Natasha Lien
Kensington Gardens Pencil 138 cm x 149 cm

In today's world where many people are often in a rush, I feel that it is a real privilege to pause and reflect on life, so my work on location is like a meditation of being present.

Natasha Lien
Kensington Gardens Etching 83 cm x 60 cm


Lara Cobden

Lara Cobden

I feel most at home amongst trees. Wherever I am, the woods offer a place to retreat to, to reflect, inspire and individual trees an eternally generous and benevolent source of healing and wisdom.

Lara Cobden
She fell, landed somewhere between awareness and surrender, Oil on canvas, 70 cm diameter

Rooted in a central theme of recollection and sense of place, my paintings are informed by observation, memory and dream. They are a subjective and individual response to my surroundings, calling on an imagined, coveted past that is unreal; a magical realism. Pulling between the chimerical and the familiar - I hope there is both a stillness and fluidity in my work; in the ordinary, a sense of reverence. Paintings evolved from remembered fragments and casual snapshots shift between misty and precise, perceived reality and imagined narratives. 

Lara Cobden
Afterglow, Oil on wood panel,  50 cm x 50 cm

A desire to capture the essence of experience - a fleeting moment, ephemeral and yet resilient in its presence, are what inspire me to paint.

Lara Cobden
Her Heart was shaded by the sadness of gravity and the bliss of dappled sunlight, oil on linen 100 cm x 130 cm

I like to inhabit and explore this in-between place and try to collect and recreate that residue of experience; like recording details, grasping at the gossamer fabric of waking from a dream. 
Trees and forests offer a unique space for this journey to begin, at once interior and exterior, offering both refuge and unease, a starting point for as yet untold stories, portals into another world.
The thread pulling my work together is about 'coming home', belonging; or conversely a sense of ‘unbelonging’.

Lara Cobden
 A willow and an oak, Oil on wood panel, 50 cm x 60 cm

Lara Cobden is a figurative painter living and working in Norfolk. Following her Fine Art, Painting degree at Brighton University, Lara spent 11 years in Ireland before relocating to East Anglia. Focusing on memory and sense of place, her paintings are a response to the natural world around her.

Lara Cobden
Following the call of inaudible voices, Oil on canvas, 100 cm x 100 cm

‘Cobden’s ethereal forest scenes delicately balance impressions of a rather contradictory nature, where feelings of slight caution created by the lurking depths of the forest are met with a distinct sense of life and hope, emanating from light found at the end of the foliage’s misty tunnel.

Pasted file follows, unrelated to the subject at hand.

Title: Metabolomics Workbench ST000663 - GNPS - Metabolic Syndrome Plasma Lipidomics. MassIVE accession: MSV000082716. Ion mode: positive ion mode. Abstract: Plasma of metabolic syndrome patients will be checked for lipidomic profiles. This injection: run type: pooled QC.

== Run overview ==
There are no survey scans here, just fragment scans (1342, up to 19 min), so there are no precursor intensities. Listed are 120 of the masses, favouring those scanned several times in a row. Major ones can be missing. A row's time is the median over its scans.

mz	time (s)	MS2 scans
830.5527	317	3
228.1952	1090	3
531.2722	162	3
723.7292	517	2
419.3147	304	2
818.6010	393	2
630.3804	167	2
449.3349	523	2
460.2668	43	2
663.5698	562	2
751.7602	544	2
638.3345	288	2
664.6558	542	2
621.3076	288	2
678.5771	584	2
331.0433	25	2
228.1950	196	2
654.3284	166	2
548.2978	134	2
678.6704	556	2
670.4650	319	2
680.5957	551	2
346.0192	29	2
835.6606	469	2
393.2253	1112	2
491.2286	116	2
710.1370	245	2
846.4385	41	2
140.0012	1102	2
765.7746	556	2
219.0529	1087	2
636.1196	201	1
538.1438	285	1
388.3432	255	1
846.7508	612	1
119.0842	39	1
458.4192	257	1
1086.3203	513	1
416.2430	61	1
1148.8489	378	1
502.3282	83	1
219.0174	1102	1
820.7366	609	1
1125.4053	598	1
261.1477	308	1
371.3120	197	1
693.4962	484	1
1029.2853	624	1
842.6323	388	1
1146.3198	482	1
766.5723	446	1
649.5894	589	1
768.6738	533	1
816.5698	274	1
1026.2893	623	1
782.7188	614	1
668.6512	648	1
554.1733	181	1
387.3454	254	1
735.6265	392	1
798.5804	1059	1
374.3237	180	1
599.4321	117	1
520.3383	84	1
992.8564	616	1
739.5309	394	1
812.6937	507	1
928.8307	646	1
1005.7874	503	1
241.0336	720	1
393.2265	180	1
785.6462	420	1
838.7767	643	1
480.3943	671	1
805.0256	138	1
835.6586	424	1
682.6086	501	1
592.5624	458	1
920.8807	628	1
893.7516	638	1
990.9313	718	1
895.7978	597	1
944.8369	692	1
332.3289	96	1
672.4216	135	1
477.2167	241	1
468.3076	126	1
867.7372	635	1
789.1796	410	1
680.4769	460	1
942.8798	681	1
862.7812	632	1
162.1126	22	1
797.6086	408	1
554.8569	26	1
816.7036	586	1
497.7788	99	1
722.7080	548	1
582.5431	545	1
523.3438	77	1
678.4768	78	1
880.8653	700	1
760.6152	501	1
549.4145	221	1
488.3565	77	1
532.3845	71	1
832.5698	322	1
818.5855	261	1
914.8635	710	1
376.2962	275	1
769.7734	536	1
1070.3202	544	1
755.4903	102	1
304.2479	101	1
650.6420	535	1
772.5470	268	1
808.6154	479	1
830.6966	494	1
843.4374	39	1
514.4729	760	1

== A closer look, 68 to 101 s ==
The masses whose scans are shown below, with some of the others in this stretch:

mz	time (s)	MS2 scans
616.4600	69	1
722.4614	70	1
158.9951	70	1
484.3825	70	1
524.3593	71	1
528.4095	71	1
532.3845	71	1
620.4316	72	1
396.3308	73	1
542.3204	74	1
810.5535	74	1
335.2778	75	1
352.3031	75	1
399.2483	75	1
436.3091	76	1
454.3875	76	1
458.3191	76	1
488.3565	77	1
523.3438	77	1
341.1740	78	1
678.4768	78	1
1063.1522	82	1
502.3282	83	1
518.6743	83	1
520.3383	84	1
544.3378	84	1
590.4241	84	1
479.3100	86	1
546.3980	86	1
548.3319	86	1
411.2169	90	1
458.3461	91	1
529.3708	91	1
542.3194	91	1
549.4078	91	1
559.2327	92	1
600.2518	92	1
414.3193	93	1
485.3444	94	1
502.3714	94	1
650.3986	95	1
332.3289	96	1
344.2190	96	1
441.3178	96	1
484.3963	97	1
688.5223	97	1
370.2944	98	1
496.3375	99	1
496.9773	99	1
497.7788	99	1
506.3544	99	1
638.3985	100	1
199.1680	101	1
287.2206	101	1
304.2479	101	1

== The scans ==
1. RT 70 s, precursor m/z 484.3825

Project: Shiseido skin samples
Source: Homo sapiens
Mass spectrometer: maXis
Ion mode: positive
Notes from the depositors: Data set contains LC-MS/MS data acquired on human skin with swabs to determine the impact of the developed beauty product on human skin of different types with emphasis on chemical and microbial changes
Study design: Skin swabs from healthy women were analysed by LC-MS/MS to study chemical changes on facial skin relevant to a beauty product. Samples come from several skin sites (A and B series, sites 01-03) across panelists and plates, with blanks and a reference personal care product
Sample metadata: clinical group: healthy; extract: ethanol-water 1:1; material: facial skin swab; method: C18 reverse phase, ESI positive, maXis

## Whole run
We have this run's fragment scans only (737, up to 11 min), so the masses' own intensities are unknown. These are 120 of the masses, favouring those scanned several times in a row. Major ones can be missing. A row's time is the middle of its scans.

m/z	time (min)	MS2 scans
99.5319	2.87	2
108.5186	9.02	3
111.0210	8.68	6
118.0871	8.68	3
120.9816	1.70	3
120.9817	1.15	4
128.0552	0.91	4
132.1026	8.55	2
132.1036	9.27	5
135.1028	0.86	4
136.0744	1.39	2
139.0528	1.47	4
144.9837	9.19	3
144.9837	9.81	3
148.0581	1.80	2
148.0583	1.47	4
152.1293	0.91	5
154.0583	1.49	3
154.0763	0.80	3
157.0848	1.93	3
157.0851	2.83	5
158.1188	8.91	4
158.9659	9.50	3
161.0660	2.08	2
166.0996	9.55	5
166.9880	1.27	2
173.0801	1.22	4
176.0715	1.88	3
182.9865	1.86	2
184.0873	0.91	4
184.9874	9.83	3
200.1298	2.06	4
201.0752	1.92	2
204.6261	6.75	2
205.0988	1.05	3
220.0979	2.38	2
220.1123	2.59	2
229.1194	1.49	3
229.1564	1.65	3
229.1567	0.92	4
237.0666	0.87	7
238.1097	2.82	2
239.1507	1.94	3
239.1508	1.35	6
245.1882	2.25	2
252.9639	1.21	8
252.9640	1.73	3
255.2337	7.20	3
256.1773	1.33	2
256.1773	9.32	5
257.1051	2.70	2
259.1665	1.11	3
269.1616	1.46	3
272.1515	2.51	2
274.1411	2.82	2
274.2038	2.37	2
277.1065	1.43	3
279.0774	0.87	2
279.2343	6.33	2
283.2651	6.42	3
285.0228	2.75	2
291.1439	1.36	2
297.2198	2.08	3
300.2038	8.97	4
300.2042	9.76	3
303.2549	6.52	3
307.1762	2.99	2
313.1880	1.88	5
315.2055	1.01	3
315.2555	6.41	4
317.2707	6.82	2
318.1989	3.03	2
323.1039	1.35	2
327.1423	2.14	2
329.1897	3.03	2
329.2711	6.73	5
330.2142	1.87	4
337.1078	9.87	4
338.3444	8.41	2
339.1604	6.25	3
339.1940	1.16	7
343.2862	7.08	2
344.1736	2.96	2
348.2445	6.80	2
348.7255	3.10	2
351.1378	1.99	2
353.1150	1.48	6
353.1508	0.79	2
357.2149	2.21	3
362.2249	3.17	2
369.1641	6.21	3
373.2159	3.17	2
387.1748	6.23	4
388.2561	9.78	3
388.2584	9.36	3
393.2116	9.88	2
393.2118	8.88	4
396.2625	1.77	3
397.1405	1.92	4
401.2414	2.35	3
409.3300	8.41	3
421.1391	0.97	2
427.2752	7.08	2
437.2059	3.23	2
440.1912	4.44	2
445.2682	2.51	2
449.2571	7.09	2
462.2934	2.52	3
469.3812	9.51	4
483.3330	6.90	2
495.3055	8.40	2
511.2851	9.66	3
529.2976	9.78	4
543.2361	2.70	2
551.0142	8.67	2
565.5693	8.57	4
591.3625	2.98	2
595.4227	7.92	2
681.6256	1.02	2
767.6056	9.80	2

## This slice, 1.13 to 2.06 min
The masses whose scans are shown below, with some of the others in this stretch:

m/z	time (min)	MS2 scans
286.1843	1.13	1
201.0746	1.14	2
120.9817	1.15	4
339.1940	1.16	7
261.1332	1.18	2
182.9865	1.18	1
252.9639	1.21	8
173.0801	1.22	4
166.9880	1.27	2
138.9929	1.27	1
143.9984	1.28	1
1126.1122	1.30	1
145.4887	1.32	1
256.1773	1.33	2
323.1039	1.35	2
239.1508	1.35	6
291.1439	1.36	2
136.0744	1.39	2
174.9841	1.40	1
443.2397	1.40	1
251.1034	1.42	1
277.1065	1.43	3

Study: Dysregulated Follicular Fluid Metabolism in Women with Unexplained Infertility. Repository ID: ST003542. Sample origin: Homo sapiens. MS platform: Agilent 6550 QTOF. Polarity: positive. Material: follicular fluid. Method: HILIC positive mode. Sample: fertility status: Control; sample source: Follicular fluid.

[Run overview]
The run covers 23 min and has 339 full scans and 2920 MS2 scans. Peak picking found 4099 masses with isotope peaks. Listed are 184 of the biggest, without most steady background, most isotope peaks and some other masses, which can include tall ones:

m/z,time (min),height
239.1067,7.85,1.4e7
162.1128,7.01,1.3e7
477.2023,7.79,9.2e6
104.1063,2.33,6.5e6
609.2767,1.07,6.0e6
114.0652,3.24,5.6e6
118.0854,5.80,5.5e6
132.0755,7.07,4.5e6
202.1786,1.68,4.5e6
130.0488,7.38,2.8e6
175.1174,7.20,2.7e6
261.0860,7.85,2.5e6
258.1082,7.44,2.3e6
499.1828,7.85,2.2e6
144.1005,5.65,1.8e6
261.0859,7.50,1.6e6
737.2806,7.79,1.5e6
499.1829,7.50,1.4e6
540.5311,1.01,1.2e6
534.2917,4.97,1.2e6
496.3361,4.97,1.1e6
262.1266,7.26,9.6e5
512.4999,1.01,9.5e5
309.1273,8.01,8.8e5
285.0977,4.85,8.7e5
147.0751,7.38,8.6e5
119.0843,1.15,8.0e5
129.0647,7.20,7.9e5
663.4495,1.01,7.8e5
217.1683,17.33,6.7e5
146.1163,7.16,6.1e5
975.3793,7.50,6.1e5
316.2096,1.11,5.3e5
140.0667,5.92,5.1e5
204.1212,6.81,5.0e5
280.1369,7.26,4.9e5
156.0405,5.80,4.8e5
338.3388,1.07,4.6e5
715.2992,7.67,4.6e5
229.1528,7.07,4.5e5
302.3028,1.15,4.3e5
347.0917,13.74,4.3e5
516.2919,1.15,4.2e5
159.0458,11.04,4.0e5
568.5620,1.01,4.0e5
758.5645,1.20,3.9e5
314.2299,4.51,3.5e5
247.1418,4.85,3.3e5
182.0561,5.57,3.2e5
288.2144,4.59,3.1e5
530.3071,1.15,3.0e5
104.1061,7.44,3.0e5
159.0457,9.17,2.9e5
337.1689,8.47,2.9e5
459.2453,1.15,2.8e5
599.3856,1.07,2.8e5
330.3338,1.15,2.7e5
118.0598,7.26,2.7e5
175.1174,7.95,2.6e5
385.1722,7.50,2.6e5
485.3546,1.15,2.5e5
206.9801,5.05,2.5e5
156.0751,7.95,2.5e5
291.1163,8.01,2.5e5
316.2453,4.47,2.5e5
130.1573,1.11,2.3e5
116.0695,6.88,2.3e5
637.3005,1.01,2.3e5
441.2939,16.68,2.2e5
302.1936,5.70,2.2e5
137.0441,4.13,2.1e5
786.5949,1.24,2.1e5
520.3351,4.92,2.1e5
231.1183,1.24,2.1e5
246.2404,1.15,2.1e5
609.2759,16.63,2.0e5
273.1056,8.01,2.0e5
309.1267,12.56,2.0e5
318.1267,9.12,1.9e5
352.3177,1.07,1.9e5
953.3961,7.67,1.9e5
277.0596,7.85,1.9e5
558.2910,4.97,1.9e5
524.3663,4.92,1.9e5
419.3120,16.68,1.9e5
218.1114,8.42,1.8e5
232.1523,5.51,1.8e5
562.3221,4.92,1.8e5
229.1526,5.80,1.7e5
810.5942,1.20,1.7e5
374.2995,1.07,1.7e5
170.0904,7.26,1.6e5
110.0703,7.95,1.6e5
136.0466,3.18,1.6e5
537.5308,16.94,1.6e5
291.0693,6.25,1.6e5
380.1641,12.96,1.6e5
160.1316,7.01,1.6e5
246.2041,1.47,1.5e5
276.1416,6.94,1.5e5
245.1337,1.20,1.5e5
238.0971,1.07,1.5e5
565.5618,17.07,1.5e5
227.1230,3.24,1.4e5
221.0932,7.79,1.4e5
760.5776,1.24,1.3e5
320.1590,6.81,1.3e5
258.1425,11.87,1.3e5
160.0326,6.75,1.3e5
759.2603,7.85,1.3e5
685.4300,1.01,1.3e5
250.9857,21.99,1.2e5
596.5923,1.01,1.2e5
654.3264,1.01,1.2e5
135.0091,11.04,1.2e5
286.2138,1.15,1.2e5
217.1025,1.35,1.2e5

The hazy nature of the artist’s graceful technique however helps bind these apposing elements together, somewhat diffusing and blending the darkest darks of the works into the softened earthy colours of the surround trees. By handling the paint so tactfully in all areas of the painting, the space and depth of the environments become evermore prominent, helping emphasise such feelings of being swallowed and suffocated by the growing forest, or relief from finding the fresh, open air.’  Adam Reid - Metaphysical Objectivity in Comparison with Realism 2013

Lara Cobden
In to the Enchanted Garden, Oil on wood panel, 80 cm x 100 cm

Paul Newman

Paul Newman

Now living in Somerset, Paul Newman graduated from Falmouth College of Arts in 1995 after A-Levels and Foundation in Poole and Bournemouth, Dorset. As a graphic fine artist intrigued by nature, he works exclusively in graphite and is interested in detail, texture and tone inspired by elements of the ancient landscape and stories of Wessex.

Paul Newman
In the margins, 2014, graphite on bristol board, 21.5 x 30 cm

His work is created by research into the nature and history of places that interest him; geology, ecology, historical remains or natural history. Walking is an important part of the working process, getting to know a particular area well, understanding how it was shaped. Much of his work comes from places that have an ingrained historical meaning or personal significance and the work is mostly a response to being affected by memories or experience over time in that place. He is keen to make links between the places that he finds and the stories that fashioned them. His influences are maps and writers, geologists and legends, songs and poems. Drawings and photographs taken in the field are then worked up into finished pieces in the studio.

Paul Newman
Langdon Hill, 2010, graphite on bristol board, 22 x 16 cm
Paul is also interested in how nature manifests itself on human objects, reclaiming and abstracting these forms, such as overgrown remains, weathering, seasonal change and decay. He looks for evidence of human activity changing landscapes into places, creating unique locations which can affect, uplift or threaten.

Paul Newman
Path to Golden Cap, 2007, graphite on bristol board, 15 x 15 cm

He has shown work at various galleries across the South West, including the Bath Society of Artists and the Royal West of England Academy as well as in London with the Society of Graphic Fine Art.